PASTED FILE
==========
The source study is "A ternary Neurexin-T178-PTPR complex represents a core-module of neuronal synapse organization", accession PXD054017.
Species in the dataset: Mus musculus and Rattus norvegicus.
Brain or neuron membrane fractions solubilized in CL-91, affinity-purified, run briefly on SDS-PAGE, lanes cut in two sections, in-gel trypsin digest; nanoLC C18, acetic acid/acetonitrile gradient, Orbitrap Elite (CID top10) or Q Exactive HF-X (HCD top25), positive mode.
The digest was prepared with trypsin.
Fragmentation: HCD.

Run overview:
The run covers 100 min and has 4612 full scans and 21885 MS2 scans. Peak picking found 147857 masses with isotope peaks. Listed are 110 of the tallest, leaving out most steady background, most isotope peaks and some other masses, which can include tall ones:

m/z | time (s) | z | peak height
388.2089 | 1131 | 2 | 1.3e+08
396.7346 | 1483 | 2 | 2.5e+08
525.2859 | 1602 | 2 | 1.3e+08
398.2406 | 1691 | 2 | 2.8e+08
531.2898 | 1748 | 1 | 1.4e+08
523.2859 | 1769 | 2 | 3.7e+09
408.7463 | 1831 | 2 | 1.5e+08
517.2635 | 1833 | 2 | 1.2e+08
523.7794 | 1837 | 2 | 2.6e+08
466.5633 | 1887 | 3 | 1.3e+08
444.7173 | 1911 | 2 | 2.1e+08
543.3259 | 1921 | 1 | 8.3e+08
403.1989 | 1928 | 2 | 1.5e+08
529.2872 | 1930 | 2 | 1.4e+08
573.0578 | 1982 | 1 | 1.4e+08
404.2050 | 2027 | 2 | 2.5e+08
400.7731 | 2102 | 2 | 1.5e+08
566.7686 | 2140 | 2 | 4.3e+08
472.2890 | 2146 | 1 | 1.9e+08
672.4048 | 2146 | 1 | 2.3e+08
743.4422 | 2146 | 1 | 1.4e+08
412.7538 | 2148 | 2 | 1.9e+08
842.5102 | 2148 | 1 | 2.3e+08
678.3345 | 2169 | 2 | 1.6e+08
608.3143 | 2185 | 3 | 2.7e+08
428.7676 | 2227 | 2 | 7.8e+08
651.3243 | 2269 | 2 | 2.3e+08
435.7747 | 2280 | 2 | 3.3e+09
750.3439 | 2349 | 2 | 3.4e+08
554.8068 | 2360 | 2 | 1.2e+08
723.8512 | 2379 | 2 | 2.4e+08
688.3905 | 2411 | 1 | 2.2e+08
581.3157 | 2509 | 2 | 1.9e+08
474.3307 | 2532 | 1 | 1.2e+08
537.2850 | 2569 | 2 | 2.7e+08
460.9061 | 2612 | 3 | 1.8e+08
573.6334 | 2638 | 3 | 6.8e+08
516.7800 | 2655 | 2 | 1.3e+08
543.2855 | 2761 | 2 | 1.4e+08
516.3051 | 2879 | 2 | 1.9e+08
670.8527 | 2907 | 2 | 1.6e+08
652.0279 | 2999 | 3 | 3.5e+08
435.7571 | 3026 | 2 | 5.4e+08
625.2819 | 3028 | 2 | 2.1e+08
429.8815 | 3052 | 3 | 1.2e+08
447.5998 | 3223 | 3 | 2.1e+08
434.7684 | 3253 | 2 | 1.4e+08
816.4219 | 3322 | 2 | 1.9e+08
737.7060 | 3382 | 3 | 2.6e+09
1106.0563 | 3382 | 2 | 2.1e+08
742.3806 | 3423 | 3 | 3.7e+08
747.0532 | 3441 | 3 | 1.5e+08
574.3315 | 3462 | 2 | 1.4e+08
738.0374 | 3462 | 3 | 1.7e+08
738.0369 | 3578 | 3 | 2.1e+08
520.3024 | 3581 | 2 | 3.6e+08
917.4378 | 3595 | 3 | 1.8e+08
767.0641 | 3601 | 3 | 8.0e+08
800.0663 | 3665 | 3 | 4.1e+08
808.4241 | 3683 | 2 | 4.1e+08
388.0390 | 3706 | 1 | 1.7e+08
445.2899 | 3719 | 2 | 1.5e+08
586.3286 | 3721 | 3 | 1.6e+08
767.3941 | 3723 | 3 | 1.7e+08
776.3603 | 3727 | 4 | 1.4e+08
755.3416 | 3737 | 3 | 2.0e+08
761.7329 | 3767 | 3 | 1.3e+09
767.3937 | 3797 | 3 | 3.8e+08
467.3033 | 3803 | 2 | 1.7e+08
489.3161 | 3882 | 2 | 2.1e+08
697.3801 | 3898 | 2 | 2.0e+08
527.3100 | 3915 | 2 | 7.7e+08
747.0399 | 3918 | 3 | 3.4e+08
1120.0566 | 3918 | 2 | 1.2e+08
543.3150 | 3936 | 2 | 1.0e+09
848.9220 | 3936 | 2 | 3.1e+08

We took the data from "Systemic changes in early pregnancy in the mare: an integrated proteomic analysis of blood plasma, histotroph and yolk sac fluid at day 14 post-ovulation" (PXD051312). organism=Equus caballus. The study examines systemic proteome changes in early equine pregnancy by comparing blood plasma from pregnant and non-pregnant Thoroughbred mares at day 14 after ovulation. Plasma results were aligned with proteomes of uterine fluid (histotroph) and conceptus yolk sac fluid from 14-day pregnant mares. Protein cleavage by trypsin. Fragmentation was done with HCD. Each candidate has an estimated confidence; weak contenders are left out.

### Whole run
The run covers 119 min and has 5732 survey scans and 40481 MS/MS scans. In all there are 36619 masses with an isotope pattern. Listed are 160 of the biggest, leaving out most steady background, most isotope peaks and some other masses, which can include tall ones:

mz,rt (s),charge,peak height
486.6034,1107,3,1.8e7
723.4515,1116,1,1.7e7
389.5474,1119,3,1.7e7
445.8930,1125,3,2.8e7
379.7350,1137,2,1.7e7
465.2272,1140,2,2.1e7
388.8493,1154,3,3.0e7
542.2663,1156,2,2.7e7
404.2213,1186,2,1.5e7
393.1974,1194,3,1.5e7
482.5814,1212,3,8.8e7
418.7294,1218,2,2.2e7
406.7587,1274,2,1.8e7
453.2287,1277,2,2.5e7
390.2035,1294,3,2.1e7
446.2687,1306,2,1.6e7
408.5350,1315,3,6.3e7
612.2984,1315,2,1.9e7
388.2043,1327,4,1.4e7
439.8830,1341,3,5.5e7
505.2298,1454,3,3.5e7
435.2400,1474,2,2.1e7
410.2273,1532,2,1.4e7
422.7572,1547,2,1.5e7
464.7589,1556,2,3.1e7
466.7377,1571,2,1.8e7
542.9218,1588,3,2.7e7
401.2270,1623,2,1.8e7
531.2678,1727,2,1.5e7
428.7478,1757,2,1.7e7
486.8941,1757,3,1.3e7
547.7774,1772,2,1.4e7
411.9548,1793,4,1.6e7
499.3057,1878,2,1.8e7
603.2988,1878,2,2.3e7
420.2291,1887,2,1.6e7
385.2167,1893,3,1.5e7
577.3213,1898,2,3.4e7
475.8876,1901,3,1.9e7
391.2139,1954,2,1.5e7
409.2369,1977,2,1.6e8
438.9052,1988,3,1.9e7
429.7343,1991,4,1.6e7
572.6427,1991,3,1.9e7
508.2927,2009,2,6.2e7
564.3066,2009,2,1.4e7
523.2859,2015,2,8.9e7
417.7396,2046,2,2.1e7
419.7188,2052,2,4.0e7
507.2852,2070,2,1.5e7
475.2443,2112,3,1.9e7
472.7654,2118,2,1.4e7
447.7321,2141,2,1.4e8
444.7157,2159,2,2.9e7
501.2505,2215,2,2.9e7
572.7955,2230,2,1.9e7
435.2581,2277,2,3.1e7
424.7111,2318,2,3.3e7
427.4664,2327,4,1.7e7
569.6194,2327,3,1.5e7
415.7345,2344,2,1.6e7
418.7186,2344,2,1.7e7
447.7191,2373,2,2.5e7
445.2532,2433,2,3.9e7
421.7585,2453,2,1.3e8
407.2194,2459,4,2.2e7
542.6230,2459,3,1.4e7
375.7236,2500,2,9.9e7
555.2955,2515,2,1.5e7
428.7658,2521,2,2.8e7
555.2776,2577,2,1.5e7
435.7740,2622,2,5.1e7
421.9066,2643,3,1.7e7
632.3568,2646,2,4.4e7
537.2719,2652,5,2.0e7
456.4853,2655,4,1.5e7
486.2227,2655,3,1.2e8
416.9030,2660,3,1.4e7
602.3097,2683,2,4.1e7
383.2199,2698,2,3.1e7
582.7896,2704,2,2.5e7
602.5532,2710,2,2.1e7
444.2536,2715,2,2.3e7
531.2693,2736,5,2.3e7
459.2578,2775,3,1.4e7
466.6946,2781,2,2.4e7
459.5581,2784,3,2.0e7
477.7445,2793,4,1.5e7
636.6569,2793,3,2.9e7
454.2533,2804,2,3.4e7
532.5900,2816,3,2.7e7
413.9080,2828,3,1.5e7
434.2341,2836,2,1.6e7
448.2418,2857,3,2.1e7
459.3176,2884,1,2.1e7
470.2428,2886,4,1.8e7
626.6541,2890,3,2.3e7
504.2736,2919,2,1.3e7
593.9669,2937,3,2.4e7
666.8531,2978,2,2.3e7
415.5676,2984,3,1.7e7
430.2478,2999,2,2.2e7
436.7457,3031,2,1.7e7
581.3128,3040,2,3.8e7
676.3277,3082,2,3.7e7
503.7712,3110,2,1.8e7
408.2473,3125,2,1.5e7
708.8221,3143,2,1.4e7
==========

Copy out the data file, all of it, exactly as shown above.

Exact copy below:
The source study is "A ternary Neurexin-T178-PTPR complex represents a core-module of neuronal synapse organization", accession PXD054017.
Species in the dataset: Mus musculus and Rattus norvegicus.
Brain or neuron membrane fractions solubilized in CL-91, affinity-purified, run briefly on SDS-PAGE, lanes cut in two sections, in-gel trypsin digest; nanoLC C18, acetic acid/acetonitrile gradient, Orbitrap Elite (CID top10) or Q Exactive HF-X (HCD top25), positive mode.
The digest was prepared with trypsin.
Fragmentation: HCD.

Run overview:
The run covers 100 min and has 4612 full scans and 21885 MS2 scans. Peak picking found 147857 masses with isotope peaks. Listed are 110 of the tallest, leaving out most steady background, most isotope peaks and some other masses, which can include tall ones:

m/z | time (s) | z | peak height
388.2089 | 1131 | 2 | 1.3e+08
396.7346 | 1483 | 2 | 2.5e+08
525.2859 | 1602 | 2 | 1.3e+08
398.2406 | 1691 | 2 | 2.8e+08
531.2898 | 1748 | 1 | 1.4e+08
523.2859 | 1769 | 2 | 3.7e+09
408.7463 | 1831 | 2 | 1.5e+08
517.2635 | 1833 | 2 | 1.2e+08
523.7794 | 1837 | 2 | 2.6e+08
466.5633 | 1887 | 3 | 1.3e+08
444.7173 | 1911 | 2 | 2.1e+08
543.3259 | 1921 | 1 | 8.3e+08
403.1989 | 1928 | 2 | 1.5e+08
529.2872 | 1930 | 2 | 1.4e+08
573.0578 | 1982 | 1 | 1.4e+08
404.2050 | 2027 | 2 | 2.5e+08
400.7731 | 2102 | 2 | 1.5e+08
566.7686 | 2140 | 2 | 4.3e+08
472.2890 | 2146 | 1 | 1.9e+08
672.4048 | 2146 | 1 | 2.3e+08
743.4422 | 2146 | 1 | 1.4e+08
412.7538 | 2148 | 2 | 1.9e+08
842.5102 | 2148 | 1 | 2.3e+08
678.3345 | 2169 | 2 | 1.6e+08
608.3143 | 2185 | 3 | 2.7e+08
428.7676 | 2227 | 2 | 7.8e+08
651.3243 | 2269 | 2 | 2.3e+08
435.7747 | 2280 | 2 | 3.3e+09
750.3439 | 2349 | 2 | 3.4e+08
554.8068 | 2360 | 2 | 1.2e+08
723.8512 | 2379 | 2 | 2.4e+08
688.3905 | 2411 | 1 | 2.2e+08
581.3157 | 2509 | 2 | 1.9e+08
474.3307 | 2532 | 1 | 1.2e+08
537.2850 | 2569 | 2 | 2.7e+08
460.9061 | 2612 | 3 | 1.8e+08
573.6334 | 2638 | 3 | 6.8e+08
516.7800 | 2655 | 2 | 1.3e+08
543.2855 | 2761 | 2 | 1.4e+08
516.3051 | 2879 | 2 | 1.9e+08
670.8527 | 2907 | 2 | 1.6e+08
652.0279 | 2999 | 3 | 3.5e+08
435.7571 | 3026 | 2 | 5.4e+08
625.2819 | 3028 | 2 | 2.1e+08
429.8815 | 3052 | 3 | 1.2e+08
447.5998 | 3223 | 3 | 2.1e+08
434.7684 | 3253 | 2 | 1.4e+08
816.4219 | 3322 | 2 | 1.9e+08
737.7060 | 3382 | 3 | 2.6e+09
1106.0563 | 3382 | 2 | 2.1e+08
742.3806 | 3423 | 3 | 3.7e+08
747.0532 | 3441 | 3 | 1.5e+08
574.3315 | 3462 | 2 | 1.4e+08
738.0374 | 3462 | 3 | 1.7e+08
738.0369 | 3578 | 3 | 2.1e+08
520.3024 | 3581 | 2 | 3.6e+08
917.4378 | 3595 | 3 | 1.8e+08
767.0641 | 3601 | 3 | 8.0e+08
800.0663 | 3665 | 3 | 4.1e+08
808.4241 | 3683 | 2 | 4.1e+08
388.0390 | 3706 | 1 | 1.7e+08
445.2899 | 3719 | 2 | 1.5e+08
586.3286 | 3721 | 3 | 1.6e+08
767.3941 | 3723 | 3 | 1.7e+08
776.3603 | 3727 | 4 | 1.4e+08
755.3416 | 3737 | 3 | 2.0e+08
761.7329 | 3767 | 3 | 1.3e+09
767.3937 | 3797 | 3 | 3.8e+08
467.3033 | 3803 | 2 | 1.7e+08
489.3161 | 3882 | 2 | 2.1e+08
697.3801 | 3898 | 2 | 2.0e+08
527.3100 | 3915 | 2 | 7.7e+08
747.0399 | 3918 | 3 | 3.4e+08
1120.0566 | 3918 | 2 | 1.2e+08
543.3150 | 3936 | 2 | 1.0e+09
848.9220 | 3936 | 2 | 3.1e+08

We took the data from "Systemic changes in early pregnancy in the mare: an integrated proteomic analysis of blood plasma, histotroph and yolk sac fluid at day 14 post-ovulation" (PXD051312). organism=Equus caballus. The study examines systemic proteome changes in early equine pregnancy by comparing blood plasma from pregnant and non-pregnant Thoroughbred mares at day 14 after ovulation. Plasma results were aligned with proteomes of uterine fluid (histotroph) and conceptus yolk sac fluid from 14-day pregnant mares. Protein cleavage by trypsin. Fragmentation was done with HCD. Each candidate has an estimated confidence; weak contenders are left out.

### Whole run
The run covers 119 min and has 5732 survey scans and 40481 MS/MS scans. In all there are 36619 masses with an isotope pattern. Listed are 160 of the biggest, leaving out most steady background, most isotope peaks and some other masses, which can include tall ones:

mz,rt (s),charge,peak height
486.6034,1107,3,1.8e7
723.4515,1116,1,1.7e7
389.5474,1119,3,1.7e7
445.8930,1125,3,2.8e7
379.7350,1137,2,1.7e7
465.2272,1140,2,2.1e7
388.8493,1154,3,3.0e7
542.2663,1156,2,2.7e7
404.2213,1186,2,1.5e7
393.1974,1194,3,1.5e7
482.5814,1212,3,8.8e7
418.7294,1218,2,2.2e7
406.7587,1274,2,1.8e7
453.2287,1277,2,2.5e7
390.2035,1294,3,2.1e7
446.2687,1306,2,1.6e7
408.5350,1315,3,6.3e7
612.2984,1315,2,1.9e7
388.2043,1327,4,1.4e7
439.8830,1341,3,5.5e7
505.2298,1454,3,3.5e7
435.2400,1474,2,2.1e7
410.2273,1532,2,1.4e7
422.7572,1547,2,1.5e7
464.7589,1556,2,3.1e7
466.7377,1571,2,1.8e7
542.9218,1588,3,2.7e7
401.2270,1623,2,1.8e7
531.2678,1727,2,1.5e7
428.7478,1757,2,1.7e7
486.8941,1757,3,1.3e7
547.7774,1772,2,1.4e7
411.9548,1793,4,1.6e7
499.3057,1878,2,1.8e7
603.2988,1878,2,2.3e7
420.2291,1887,2,1.6e7
385.2167,1893,3,1.5e7
577.3213,1898,2,3.4e7
475.8876,1901,3,1.9e7
391.2139,1954,2,1.5e7
409.2369,1977,2,1.6e8
438.9052,1988,3,1.9e7
429.7343,1991,4,1.6e7
572.6427,1991,3,1.9e7
508.2927,2009,2,6.2e7
564.3066,2009,2,1.4e7
523.2859,2015,2,8.9e7
417.7396,2046,2,2.1e7
419.7188,2052,2,4.0e7
507.2852,2070,2,1.5e7
475.2443,2112,3,1.9e7
472.7654,2118,2,1.4e7
447.7321,2141,2,1.4e8
444.7157,2159,2,2.9e7
501.2505,2215,2,2.9e7
572.7955,2230,2,1.9e7
435.2581,2277,2,3.1e7
424.7111,2318,2,3.3e7
427.4664,2327,4,1.7e7
569.6194,2327,3,1.5e7
415.7345,2344,2,1.6e7
418.7186,2344,2,1.7e7
447.7191,2373,2,2.5e7
445.2532,2433,2,3.9e7
421.7585,2453,2,1.3e8
407.2194,2459,4,2.2e7
542.6230,2459,3,1.4e7
375.7236,2500,2,9.9e7
555.2955,2515,2,1.5e7
428.7658,2521,2,2.8e7
555.2776,2577,2,1.5e7
435.7740,2622,2,5.1e7
421.9066,2643,3,1.7e7
632.3568,2646,2,4.4e7
537.2719,2652,5,2.0e7
456.4853,2655,4,1.5e7
486.2227,2655,3,1.2e8
416.9030,2660,3,1.4e7
602.3097,2683,2,4.1e7
383.2199,2698,2,3.1e7
582.7896,2704,2,2.5e7
602.5532,2710,2,2.1e7
444.2536,2715,2,2.3e7
531.2693,2736,5,2.3e7
459.2578,2775,3,1.4e7
466.6946,2781,2,2.4e7
459.5581,2784,3,2.0e7
477.7445,2793,4,1.5e7
636.6569,2793,3,2.9e7
454.2533,2804,2,3.4e7
532.5900,2816,3,2.7e7
413.9080,2828,3,1.5e7
434.2341,2836,2,1.6e7
448.2418,2857,3,2.1e7
459.3176,2884,1,2.1e7
470.2428,2886,4,1.8e7
626.6541,2890,3,2.3e7
504.2736,2919,2,1.3e7
593.9669,2937,3,2.4e7
666.8531,2978,2,2.3e7
415.5676,2984,3,1.7e7
430.2478,2999,2,2.2e7
436.7457,3031,2,1.7e7
581.3128,3040,2,3.8e7
676.3277,3082,2,3.7e7
503.7712,3110,2,1.8e7
408.2473,3125,2,1.5e7
708.8221,3143,2,1.4e7